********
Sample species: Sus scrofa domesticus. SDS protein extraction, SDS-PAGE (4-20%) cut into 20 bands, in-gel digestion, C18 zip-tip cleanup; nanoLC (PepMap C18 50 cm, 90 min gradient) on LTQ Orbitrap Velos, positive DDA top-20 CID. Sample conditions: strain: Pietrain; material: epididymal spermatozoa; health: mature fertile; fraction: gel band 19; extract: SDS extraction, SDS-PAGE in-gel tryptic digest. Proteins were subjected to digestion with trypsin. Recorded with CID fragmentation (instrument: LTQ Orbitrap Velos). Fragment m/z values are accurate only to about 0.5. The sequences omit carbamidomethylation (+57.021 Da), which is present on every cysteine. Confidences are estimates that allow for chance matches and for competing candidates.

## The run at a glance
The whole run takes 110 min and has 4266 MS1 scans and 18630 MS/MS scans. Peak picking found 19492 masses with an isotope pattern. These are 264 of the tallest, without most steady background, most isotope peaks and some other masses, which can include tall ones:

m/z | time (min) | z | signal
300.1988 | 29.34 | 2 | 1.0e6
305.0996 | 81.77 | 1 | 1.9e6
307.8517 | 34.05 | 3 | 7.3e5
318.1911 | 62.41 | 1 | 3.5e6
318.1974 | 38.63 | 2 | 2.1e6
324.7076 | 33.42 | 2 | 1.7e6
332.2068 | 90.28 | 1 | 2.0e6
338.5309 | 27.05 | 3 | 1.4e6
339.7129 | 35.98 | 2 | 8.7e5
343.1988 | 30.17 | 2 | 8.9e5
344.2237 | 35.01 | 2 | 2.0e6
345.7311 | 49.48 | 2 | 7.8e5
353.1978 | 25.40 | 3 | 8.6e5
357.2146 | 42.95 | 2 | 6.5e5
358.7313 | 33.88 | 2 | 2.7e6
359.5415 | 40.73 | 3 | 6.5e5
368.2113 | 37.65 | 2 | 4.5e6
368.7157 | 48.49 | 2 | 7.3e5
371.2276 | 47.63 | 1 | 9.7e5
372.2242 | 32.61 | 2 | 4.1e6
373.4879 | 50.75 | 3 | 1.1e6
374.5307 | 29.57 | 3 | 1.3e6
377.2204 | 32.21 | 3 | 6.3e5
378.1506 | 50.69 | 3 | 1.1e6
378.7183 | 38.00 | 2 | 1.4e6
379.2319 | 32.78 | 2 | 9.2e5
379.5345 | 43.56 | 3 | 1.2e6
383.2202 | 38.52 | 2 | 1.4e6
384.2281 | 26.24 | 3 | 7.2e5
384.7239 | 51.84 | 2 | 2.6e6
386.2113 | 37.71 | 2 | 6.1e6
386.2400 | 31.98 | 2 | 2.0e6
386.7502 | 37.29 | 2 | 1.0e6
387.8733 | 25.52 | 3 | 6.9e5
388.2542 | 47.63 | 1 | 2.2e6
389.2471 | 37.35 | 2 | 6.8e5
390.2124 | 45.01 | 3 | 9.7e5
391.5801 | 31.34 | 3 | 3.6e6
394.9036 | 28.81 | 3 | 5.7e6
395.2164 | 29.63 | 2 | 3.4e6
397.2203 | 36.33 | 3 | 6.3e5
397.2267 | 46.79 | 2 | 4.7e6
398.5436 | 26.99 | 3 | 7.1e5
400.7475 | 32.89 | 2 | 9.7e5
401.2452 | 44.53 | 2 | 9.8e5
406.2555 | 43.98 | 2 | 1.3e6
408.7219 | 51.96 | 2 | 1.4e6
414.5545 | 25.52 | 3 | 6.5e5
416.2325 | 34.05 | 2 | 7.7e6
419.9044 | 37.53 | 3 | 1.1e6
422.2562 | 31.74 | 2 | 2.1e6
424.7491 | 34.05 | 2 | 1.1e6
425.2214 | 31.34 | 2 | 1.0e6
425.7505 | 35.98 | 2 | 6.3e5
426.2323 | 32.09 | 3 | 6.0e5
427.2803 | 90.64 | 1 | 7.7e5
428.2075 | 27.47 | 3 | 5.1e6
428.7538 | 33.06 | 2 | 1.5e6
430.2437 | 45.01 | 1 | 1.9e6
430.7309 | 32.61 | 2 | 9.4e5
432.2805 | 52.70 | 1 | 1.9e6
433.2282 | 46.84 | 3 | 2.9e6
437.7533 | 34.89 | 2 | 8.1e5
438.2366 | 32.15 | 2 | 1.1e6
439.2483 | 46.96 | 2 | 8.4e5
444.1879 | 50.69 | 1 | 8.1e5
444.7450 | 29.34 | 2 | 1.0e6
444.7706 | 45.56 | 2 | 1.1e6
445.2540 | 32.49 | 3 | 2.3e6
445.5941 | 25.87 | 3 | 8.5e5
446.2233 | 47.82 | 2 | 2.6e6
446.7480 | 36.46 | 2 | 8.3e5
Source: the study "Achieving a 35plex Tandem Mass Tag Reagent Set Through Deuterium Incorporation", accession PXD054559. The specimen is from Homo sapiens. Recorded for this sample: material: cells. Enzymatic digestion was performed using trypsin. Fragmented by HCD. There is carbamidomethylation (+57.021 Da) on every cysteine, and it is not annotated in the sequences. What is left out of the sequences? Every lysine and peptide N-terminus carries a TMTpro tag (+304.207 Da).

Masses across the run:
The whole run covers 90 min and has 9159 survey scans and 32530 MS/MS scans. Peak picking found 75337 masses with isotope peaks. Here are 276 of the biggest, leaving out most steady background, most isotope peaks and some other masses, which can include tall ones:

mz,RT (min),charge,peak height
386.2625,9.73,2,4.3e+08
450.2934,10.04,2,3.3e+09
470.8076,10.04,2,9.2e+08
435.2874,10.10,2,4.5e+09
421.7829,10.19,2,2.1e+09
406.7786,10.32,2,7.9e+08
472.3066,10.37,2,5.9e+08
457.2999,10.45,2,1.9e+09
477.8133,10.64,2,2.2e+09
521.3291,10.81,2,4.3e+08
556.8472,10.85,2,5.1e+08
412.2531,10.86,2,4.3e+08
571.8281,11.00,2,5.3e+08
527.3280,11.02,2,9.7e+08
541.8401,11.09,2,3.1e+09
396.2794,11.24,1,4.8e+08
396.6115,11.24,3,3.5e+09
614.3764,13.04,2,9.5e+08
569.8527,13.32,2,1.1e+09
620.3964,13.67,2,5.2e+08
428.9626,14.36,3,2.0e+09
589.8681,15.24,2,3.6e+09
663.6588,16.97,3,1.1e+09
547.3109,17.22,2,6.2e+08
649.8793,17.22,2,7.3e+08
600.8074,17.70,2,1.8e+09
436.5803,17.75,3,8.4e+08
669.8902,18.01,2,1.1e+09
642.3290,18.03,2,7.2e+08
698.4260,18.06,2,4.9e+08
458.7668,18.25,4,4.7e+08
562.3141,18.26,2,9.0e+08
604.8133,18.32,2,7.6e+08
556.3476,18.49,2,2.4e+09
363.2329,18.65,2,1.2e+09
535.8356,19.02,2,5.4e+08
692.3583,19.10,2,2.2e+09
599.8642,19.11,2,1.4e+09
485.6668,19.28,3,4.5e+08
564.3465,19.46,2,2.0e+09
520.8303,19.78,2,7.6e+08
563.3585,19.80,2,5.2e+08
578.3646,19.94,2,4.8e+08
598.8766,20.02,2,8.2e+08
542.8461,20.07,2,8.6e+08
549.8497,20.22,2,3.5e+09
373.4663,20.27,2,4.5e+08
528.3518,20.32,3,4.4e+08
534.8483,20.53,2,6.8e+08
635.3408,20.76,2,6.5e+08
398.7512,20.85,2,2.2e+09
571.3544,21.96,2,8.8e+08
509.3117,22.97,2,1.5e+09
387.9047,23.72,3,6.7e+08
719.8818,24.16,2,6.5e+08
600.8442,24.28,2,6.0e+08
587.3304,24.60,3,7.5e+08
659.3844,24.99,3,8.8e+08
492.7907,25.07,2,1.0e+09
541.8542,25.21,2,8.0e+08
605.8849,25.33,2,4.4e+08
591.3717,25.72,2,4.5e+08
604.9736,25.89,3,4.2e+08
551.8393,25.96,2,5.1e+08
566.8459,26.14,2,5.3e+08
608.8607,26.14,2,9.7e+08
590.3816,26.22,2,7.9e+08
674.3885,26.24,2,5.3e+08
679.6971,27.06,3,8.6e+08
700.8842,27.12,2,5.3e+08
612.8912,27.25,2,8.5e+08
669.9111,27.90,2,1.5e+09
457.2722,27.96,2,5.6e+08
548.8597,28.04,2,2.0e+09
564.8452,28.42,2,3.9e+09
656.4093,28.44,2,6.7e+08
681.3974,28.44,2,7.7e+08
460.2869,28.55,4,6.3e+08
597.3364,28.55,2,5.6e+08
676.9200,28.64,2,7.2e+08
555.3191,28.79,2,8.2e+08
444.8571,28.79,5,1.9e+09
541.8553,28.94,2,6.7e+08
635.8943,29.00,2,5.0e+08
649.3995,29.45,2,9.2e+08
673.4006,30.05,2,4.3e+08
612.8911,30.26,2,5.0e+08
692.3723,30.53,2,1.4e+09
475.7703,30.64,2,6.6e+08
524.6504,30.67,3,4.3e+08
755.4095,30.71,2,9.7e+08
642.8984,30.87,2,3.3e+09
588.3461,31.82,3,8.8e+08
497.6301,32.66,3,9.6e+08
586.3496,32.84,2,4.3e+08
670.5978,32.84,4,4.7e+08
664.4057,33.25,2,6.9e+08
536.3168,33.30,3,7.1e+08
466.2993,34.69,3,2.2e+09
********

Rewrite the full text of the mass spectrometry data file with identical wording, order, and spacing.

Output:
Sample species: Sus scrofa domesticus. SDS protein extraction, SDS-PAGE (4-20%) cut into 20 bands, in-gel digestion, C18 zip-tip cleanup; nanoLC (PepMap C18 50 cm, 90 min gradient) on LTQ Orbitrap Velos, positive DDA top-20 CID. Sample conditions: strain: Pietrain; material: epididymal spermatozoa; health: mature fertile; fraction: gel band 19; extract: SDS extraction, SDS-PAGE in-gel tryptic digest. Proteins were subjected to digestion with trypsin. Recorded with CID fragmentation (instrument: LTQ Orbitrap Velos). Fragment m/z values are accurate only to about 0.5. The sequences omit carbamidomethylation (+57.021 Da), which is present on every cysteine. Confidences are estimates that allow for chance matches and for competing candidates.

## The run at a glance
The whole run takes 110 min and has 4266 MS1 scans and 18630 MS/MS scans. Peak picking found 19492 masses with an isotope pattern. These are 264 of the tallest, without most steady background, most isotope peaks and some other masses, which can include tall ones:

m/z | time (min) | z | signal
300.1988 | 29.34 | 2 | 1.0e6
305.0996 | 81.77 | 1 | 1.9e6
307.8517 | 34.05 | 3 | 7.3e5
318.1911 | 62.41 | 1 | 3.5e6
318.1974 | 38.63 | 2 | 2.1e6
324.7076 | 33.42 | 2 | 1.7e6
332.2068 | 90.28 | 1 | 2.0e6
338.5309 | 27.05 | 3 | 1.4e6
339.7129 | 35.98 | 2 | 8.7e5
343.1988 | 30.17 | 2 | 8.9e5
344.2237 | 35.01 | 2 | 2.0e6
345.7311 | 49.48 | 2 | 7.8e5
353.1978 | 25.40 | 3 | 8.6e5
357.2146 | 42.95 | 2 | 6.5e5
358.7313 | 33.88 | 2 | 2.7e6
359.5415 | 40.73 | 3 | 6.5e5
368.2113 | 37.65 | 2 | 4.5e6
368.7157 | 48.49 | 2 | 7.3e5
371.2276 | 47.63 | 1 | 9.7e5
372.2242 | 32.61 | 2 | 4.1e6
373.4879 | 50.75 | 3 | 1.1e6
374.5307 | 29.57 | 3 | 1.3e6
377.2204 | 32.21 | 3 | 6.3e5
378.1506 | 50.69 | 3 | 1.1e6
378.7183 | 38.00 | 2 | 1.4e6
379.2319 | 32.78 | 2 | 9.2e5
379.5345 | 43.56 | 3 | 1.2e6
383.2202 | 38.52 | 2 | 1.4e6
384.2281 | 26.24 | 3 | 7.2e5
384.7239 | 51.84 | 2 | 2.6e6
386.2113 | 37.71 | 2 | 6.1e6
386.2400 | 31.98 | 2 | 2.0e6
386.7502 | 37.29 | 2 | 1.0e6
387.8733 | 25.52 | 3 | 6.9e5
388.2542 | 47.63 | 1 | 2.2e6
389.2471 | 37.35 | 2 | 6.8e5
390.2124 | 45.01 | 3 | 9.7e5
391.5801 | 31.34 | 3 | 3.6e6
394.9036 | 28.81 | 3 | 5.7e6
395.2164 | 29.63 | 2 | 3.4e6
397.2203 | 36.33 | 3 | 6.3e5
397.2267 | 46.79 | 2 | 4.7e6
398.5436 | 26.99 | 3 | 7.1e5
400.7475 | 32.89 | 2 | 9.7e5
401.2452 | 44.53 | 2 | 9.8e5
406.2555 | 43.98 | 2 | 1.3e6
408.7219 | 51.96 | 2 | 1.4e6
414.5545 | 25.52 | 3 | 6.5e5
416.2325 | 34.05 | 2 | 7.7e6
419.9044 | 37.53 | 3 | 1.1e6
422.2562 | 31.74 | 2 | 2.1e6
424.7491 | 34.05 | 2 | 1.1e6
425.2214 | 31.34 | 2 | 1.0e6
425.7505 | 35.98 | 2 | 6.3e5
426.2323 | 32.09 | 3 | 6.0e5
427.2803 | 90.64 | 1 | 7.7e5
428.2075 | 27.47 | 3 | 5.1e6
428.7538 | 33.06 | 2 | 1.5e6
430.2437 | 45.01 | 1 | 1.9e6
430.7309 | 32.61 | 2 | 9.4e5
432.2805 | 52.70 | 1 | 1.9e6
433.2282 | 46.84 | 3 | 2.9e6
437.7533 | 34.89 | 2 | 8.1e5
438.2366 | 32.15 | 2 | 1.1e6
439.2483 | 46.96 | 2 | 8.4e5
444.1879 | 50.69 | 1 | 8.1e5
444.7450 | 29.34 | 2 | 1.0e6
444.7706 | 45.56 | 2 | 1.1e6
445.2540 | 32.49 | 3 | 2.3e6
445.5941 | 25.87 | 3 | 8.5e5
446.2233 | 47.82 | 2 | 2.6e6
446.7480 | 36.46 | 2 | 8.3e5
Source: the study "Achieving a 35plex Tandem Mass Tag Reagent Set Through Deuterium Incorporation", accession PXD054559. The specimen is from Homo sapiens. Recorded for this sample: material: cells. Enzymatic digestion was performed using trypsin. Fragmented by HCD. There is carbamidomethylation (+57.021 Da) on every cysteine, and it is not annotated in the sequences. What is left out of the sequences? Every lysine and peptide N-terminus carries a TMTpro tag (+304.207 Da).

Masses across the run:
The whole run covers 90 min and has 9159 survey scans and 32530 MS/MS scans. Peak picking found 75337 masses with isotope peaks. Here are 276 of the biggest, leaving out most steady background, most isotope peaks and some other masses, which can include tall ones:

mz,RT (min),charge,peak height
386.2625,9.73,2,4.3e+08
450.2934,10.04,2,3.3e+09
470.8076,10.04,2,9.2e+08
435.2874,10.10,2,4.5e+09
421.7829,10.19,2,2.1e+09
406.7786,10.32,2,7.9e+08
472.3066,10.37,2,5.9e+08
457.2999,10.45,2,1.9e+09
477.8133,10.64,2,2.2e+09
521.3291,10.81,2,4.3e+08
556.8472,10.85,2,5.1e+08
412.2531,10.86,2,4.3e+08
571.8281,11.00,2,5.3e+08
527.3280,11.02,2,9.7e+08
541.8401,11.09,2,3.1e+09
396.2794,11.24,1,4.8e+08
396.6115,11.24,3,3.5e+09
614.3764,13.04,2,9.5e+08
569.8527,13.32,2,1.1e+09
620.3964,13.67,2,5.2e+08
428.9626,14.36,3,2.0e+09
589.8681,15.24,2,3.6e+09
663.6588,16.97,3,1.1e+09
547.3109,17.22,2,6.2e+08
649.8793,17.22,2,7.3e+08
600.8074,17.70,2,1.8e+09
436.5803,17.75,3,8.4e+08
669.8902,18.01,2,1.1e+09
642.3290,18.03,2,7.2e+08
698.4260,18.06,2,4.9e+08
458.7668,18.25,4,4.7e+08
562.3141,18.26,2,9.0e+08
604.8133,18.32,2,7.6e+08
556.3476,18.49,2,2.4e+09
363.2329,18.65,2,1.2e+09
535.8356,19.02,2,5.4e+08
692.3583,19.10,2,2.2e+09
599.8642,19.11,2,1.4e+09
485.6668,19.28,3,4.5e+08
564.3465,19.46,2,2.0e+09
520.8303,19.78,2,7.6e+08
563.3585,19.80,2,5.2e+08
578.3646,19.94,2,4.8e+08
598.8766,20.02,2,8.2e+08
542.8461,20.07,2,8.6e+08
549.8497,20.22,2,3.5e+09
373.4663,20.27,2,4.5e+08
528.3518,20.32,3,4.4e+08
534.8483,20.53,2,6.8e+08
635.3408,20.76,2,6.5e+08
398.7512,20.85,2,2.2e+09
571.3544,21.96,2,8.8e+08
509.3117,22.97,2,1.5e+09
387.9047,23.72,3,6.7e+08
719.8818,24.16,2,6.5e+08
600.8442,24.28,2,6.0e+08
587.3304,24.60,3,7.5e+08
659.3844,24.99,3,8.8e+08
492.7907,25.07,2,1.0e+09
541.8542,25.21,2,8.0e+08
605.8849,25.33,2,4.4e+08
591.3717,25.72,2,4.5e+08
604.9736,25.89,3,4.2e+08
551.8393,25.96,2,5.1e+08
566.8459,26.14,2,5.3e+08
608.8607,26.14,2,9.7e+08
590.3816,26.22,2,7.9e+08
674.3885,26.24,2,5.3e+08
679.6971,27.06,3,8.6e+08
700.8842,27.12,2,5.3e+08
612.8912,27.25,2,8.5e+08
669.9111,27.90,2,1.5e+09
457.2722,27.96,2,5.6e+08
548.8597,28.04,2,2.0e+09
564.8452,28.42,2,3.9e+09
656.4093,28.44,2,6.7e+08
681.3974,28.44,2,7.7e+08
460.2869,28.55,4,6.3e+08
597.3364,28.55,2,5.6e+08
676.9200,28.64,2,7.2e+08
555.3191,28.79,2,8.2e+08
444.8571,28.79,5,1.9e+09
541.8553,28.94,2,6.7e+08
635.8943,29.00,2,5.0e+08
649.3995,29.45,2,9.2e+08
673.4006,30.05,2,4.3e+08
612.8911,30.26,2,5.0e+08
692.3723,30.53,2,1.4e+09
475.7703,30.64,2,6.6e+08
524.6504,30.67,3,4.3e+08
755.4095,30.71,2,9.7e+08
642.8984,30.87,2,3.3e+09
588.3461,31.82,3,8.8e+08
497.6301,32.66,3,9.6e+08
586.3496,32.84,2,4.3e+08
670.5978,32.84,4,4.7e+08
664.4057,33.25,2,6.9e+08
536.3168,33.30,3,7.1e+08
466.2993,34.69,3,2.2e+09